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A Carolina balance gate is an archaic type of balance gate that was once popular (pre-1900s) in North Carolina.

A balance gate is a gate which, instead of being hung on two or more hinges, is built to descend from a crossbeam that rests on top of the gatepost; this crossbeam rotates using the gatepost as an axis. On one side of the post the gate hangs down from the crossbeam, and on the other side there is a counterweight to balance the gate. In New England the counterweight was usually made using a large rock or bucket of stones, and thus the projecting arm of the crossbeam counterbalancing the gate could be quite short.

In a Carolina balance gate, there was no proper counterweight, and balance was provided by having a much longer arm of the crossbeam -- constructed from a hefty beam of wood -- project out on the side away from the gate. This long beam swung into place over top of the fence, and when the gate was closed it was safely out of the way. When the gate was open it swung out into the yard, hopefully not beaning or kneecapping anyone in the process.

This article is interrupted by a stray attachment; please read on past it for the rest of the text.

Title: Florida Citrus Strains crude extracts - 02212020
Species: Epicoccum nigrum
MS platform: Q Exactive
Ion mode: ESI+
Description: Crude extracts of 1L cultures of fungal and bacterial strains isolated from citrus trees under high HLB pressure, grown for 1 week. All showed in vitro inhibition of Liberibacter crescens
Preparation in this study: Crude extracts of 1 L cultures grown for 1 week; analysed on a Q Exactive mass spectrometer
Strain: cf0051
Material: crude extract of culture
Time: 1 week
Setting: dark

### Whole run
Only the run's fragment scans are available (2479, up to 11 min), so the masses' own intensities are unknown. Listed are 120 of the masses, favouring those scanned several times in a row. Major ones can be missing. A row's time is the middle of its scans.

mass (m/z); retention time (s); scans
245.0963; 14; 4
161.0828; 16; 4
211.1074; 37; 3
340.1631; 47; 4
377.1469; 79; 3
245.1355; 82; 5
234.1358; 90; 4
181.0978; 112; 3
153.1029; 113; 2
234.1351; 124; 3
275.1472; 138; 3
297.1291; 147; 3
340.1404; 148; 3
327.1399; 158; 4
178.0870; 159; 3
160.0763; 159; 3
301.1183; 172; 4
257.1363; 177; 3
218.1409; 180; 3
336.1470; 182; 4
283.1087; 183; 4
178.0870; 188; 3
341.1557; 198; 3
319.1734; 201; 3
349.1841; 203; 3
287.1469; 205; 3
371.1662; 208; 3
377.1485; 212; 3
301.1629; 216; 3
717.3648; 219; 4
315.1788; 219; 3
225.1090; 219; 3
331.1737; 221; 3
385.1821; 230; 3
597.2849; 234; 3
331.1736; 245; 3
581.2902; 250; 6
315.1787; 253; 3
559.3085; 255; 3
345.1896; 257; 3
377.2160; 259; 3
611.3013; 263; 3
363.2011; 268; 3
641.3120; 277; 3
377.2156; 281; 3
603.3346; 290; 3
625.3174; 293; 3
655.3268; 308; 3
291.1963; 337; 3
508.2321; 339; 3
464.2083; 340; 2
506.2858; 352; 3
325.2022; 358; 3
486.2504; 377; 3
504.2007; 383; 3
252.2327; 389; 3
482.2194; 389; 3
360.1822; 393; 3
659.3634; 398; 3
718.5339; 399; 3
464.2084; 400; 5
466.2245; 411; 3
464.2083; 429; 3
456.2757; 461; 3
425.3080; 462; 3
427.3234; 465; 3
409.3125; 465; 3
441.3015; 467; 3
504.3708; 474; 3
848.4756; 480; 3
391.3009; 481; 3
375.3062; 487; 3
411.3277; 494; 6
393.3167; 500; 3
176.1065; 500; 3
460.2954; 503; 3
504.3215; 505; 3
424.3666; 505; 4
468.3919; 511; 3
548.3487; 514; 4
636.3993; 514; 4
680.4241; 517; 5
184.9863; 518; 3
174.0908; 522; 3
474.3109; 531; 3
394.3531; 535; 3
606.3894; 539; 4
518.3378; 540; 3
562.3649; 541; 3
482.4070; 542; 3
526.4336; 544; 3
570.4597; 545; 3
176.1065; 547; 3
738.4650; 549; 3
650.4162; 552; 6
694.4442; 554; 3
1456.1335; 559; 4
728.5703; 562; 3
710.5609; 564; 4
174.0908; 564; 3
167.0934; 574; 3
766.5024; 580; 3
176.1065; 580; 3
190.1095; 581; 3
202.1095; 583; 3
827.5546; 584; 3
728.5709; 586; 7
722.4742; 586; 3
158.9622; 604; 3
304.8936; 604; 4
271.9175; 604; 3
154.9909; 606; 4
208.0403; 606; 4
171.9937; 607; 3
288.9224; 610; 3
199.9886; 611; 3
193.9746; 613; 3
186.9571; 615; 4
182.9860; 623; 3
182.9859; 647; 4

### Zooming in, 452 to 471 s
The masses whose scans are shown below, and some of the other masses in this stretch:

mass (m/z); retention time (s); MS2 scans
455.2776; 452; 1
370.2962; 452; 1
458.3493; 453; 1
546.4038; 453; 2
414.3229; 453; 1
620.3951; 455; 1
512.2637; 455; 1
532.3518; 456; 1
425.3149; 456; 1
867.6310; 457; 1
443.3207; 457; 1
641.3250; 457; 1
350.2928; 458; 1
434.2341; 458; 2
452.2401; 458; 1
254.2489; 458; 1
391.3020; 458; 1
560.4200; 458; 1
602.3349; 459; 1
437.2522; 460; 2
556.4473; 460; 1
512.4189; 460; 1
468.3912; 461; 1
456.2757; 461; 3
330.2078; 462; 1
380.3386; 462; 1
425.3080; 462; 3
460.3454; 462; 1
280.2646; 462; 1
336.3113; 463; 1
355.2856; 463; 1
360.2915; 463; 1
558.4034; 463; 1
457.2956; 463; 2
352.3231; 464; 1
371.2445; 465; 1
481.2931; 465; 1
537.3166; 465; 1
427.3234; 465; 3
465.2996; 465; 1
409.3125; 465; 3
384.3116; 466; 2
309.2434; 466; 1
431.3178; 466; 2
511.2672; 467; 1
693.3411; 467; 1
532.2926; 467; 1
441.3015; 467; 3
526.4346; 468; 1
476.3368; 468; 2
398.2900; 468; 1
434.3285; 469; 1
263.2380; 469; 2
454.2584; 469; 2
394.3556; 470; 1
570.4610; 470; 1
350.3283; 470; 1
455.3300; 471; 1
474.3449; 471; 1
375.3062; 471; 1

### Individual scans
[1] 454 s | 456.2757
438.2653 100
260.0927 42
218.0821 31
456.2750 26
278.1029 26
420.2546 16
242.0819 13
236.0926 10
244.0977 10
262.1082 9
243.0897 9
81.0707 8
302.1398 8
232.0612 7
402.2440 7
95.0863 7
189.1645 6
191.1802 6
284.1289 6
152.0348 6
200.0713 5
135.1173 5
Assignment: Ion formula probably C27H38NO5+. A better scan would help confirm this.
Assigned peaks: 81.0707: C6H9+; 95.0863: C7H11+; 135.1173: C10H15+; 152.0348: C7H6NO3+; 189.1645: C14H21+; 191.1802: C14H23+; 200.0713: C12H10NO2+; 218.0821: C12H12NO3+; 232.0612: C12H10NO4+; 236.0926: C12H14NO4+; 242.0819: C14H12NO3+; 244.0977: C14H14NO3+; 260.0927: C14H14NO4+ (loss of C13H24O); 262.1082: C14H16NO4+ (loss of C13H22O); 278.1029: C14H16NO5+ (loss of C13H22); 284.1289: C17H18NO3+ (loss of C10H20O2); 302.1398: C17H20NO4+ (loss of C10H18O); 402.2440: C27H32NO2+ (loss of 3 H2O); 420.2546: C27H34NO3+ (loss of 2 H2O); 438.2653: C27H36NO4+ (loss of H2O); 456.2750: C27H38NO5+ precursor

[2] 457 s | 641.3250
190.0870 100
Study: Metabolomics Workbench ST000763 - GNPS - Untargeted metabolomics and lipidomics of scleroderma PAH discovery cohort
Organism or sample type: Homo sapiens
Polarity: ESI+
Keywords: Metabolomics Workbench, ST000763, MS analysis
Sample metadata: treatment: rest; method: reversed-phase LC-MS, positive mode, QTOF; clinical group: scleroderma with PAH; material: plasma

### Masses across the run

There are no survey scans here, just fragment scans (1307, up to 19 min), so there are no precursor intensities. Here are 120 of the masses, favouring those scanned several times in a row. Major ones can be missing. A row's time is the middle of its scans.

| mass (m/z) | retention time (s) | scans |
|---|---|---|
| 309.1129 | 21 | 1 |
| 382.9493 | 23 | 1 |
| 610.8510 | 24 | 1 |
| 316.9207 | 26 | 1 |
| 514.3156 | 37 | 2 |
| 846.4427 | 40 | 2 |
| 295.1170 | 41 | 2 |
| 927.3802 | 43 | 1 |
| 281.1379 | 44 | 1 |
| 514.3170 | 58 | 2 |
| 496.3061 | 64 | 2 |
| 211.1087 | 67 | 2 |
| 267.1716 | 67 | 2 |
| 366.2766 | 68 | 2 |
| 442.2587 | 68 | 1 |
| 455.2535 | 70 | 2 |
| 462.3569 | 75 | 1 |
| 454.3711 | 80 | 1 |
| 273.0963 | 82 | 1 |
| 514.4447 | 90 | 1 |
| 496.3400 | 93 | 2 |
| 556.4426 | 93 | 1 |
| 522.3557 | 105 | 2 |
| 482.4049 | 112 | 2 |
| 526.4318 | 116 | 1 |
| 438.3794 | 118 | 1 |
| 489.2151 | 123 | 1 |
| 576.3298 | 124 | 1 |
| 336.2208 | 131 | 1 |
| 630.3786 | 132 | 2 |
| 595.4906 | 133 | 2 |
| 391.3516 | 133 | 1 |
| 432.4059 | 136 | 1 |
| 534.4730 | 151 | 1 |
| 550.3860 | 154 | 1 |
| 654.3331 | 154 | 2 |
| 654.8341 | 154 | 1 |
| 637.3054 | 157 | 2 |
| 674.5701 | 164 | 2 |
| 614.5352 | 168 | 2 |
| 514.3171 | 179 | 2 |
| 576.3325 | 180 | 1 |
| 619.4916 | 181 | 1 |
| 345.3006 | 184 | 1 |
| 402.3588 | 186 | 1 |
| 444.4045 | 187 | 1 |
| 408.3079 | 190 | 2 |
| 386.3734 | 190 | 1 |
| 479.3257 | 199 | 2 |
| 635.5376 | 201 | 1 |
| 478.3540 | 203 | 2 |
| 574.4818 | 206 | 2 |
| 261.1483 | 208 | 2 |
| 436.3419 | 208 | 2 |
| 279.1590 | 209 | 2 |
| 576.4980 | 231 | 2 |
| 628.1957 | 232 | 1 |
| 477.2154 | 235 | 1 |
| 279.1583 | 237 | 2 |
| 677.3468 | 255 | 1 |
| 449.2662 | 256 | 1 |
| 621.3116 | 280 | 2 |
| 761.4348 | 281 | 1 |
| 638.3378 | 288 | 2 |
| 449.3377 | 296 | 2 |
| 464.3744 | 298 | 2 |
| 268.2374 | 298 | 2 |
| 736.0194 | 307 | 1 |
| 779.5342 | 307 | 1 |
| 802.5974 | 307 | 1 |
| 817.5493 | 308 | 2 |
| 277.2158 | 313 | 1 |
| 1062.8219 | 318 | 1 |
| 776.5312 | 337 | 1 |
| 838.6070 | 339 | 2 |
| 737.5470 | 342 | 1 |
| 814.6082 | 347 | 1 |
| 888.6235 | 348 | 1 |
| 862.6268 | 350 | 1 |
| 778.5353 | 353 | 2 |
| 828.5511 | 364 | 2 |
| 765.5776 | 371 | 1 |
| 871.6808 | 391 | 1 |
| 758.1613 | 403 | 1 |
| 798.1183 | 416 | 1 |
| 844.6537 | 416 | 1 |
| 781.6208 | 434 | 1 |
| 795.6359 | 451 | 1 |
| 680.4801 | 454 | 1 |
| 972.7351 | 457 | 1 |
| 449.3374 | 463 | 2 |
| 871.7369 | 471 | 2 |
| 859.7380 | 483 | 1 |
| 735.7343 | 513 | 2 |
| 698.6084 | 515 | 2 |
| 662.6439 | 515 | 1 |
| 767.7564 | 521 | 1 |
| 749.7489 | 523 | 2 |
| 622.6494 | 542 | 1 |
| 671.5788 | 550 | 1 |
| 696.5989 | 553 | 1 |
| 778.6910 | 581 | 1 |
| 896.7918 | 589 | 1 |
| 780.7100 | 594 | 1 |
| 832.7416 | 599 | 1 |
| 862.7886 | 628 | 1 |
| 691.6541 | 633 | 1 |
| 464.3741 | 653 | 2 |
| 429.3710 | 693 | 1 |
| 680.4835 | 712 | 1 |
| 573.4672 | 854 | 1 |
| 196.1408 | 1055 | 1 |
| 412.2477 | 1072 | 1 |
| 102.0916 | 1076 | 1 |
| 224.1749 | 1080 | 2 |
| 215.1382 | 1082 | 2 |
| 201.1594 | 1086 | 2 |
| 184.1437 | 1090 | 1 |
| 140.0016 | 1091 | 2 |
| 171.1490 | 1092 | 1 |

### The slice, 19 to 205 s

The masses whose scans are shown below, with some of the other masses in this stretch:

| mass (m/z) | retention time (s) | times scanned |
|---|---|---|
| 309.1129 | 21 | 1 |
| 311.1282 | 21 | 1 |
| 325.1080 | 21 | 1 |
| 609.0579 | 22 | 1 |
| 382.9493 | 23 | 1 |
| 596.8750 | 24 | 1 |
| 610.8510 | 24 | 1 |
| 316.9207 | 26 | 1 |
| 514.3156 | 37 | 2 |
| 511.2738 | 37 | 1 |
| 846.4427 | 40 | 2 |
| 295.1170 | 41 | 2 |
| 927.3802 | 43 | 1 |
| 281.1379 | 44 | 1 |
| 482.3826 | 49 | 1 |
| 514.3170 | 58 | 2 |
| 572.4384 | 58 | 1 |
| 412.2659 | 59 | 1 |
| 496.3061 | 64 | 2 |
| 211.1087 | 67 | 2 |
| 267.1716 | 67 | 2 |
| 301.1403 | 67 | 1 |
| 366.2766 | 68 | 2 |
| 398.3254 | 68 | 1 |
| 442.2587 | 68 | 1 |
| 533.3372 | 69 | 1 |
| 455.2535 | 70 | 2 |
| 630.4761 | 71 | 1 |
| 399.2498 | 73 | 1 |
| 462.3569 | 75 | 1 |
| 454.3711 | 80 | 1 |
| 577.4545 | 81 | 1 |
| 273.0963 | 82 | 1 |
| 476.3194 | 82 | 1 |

While these gates were simple and easy to make, the long swinging balance arm was a bit of a safety hazard, and the prefabricated options provided by modern hardware stores have made homemade balance gates a rare sight. If one does want a balance gate, the availability of cheap cement -- and the rising cost of heavy wood beams -- makes the New England style of gate more economical.

Iron Noder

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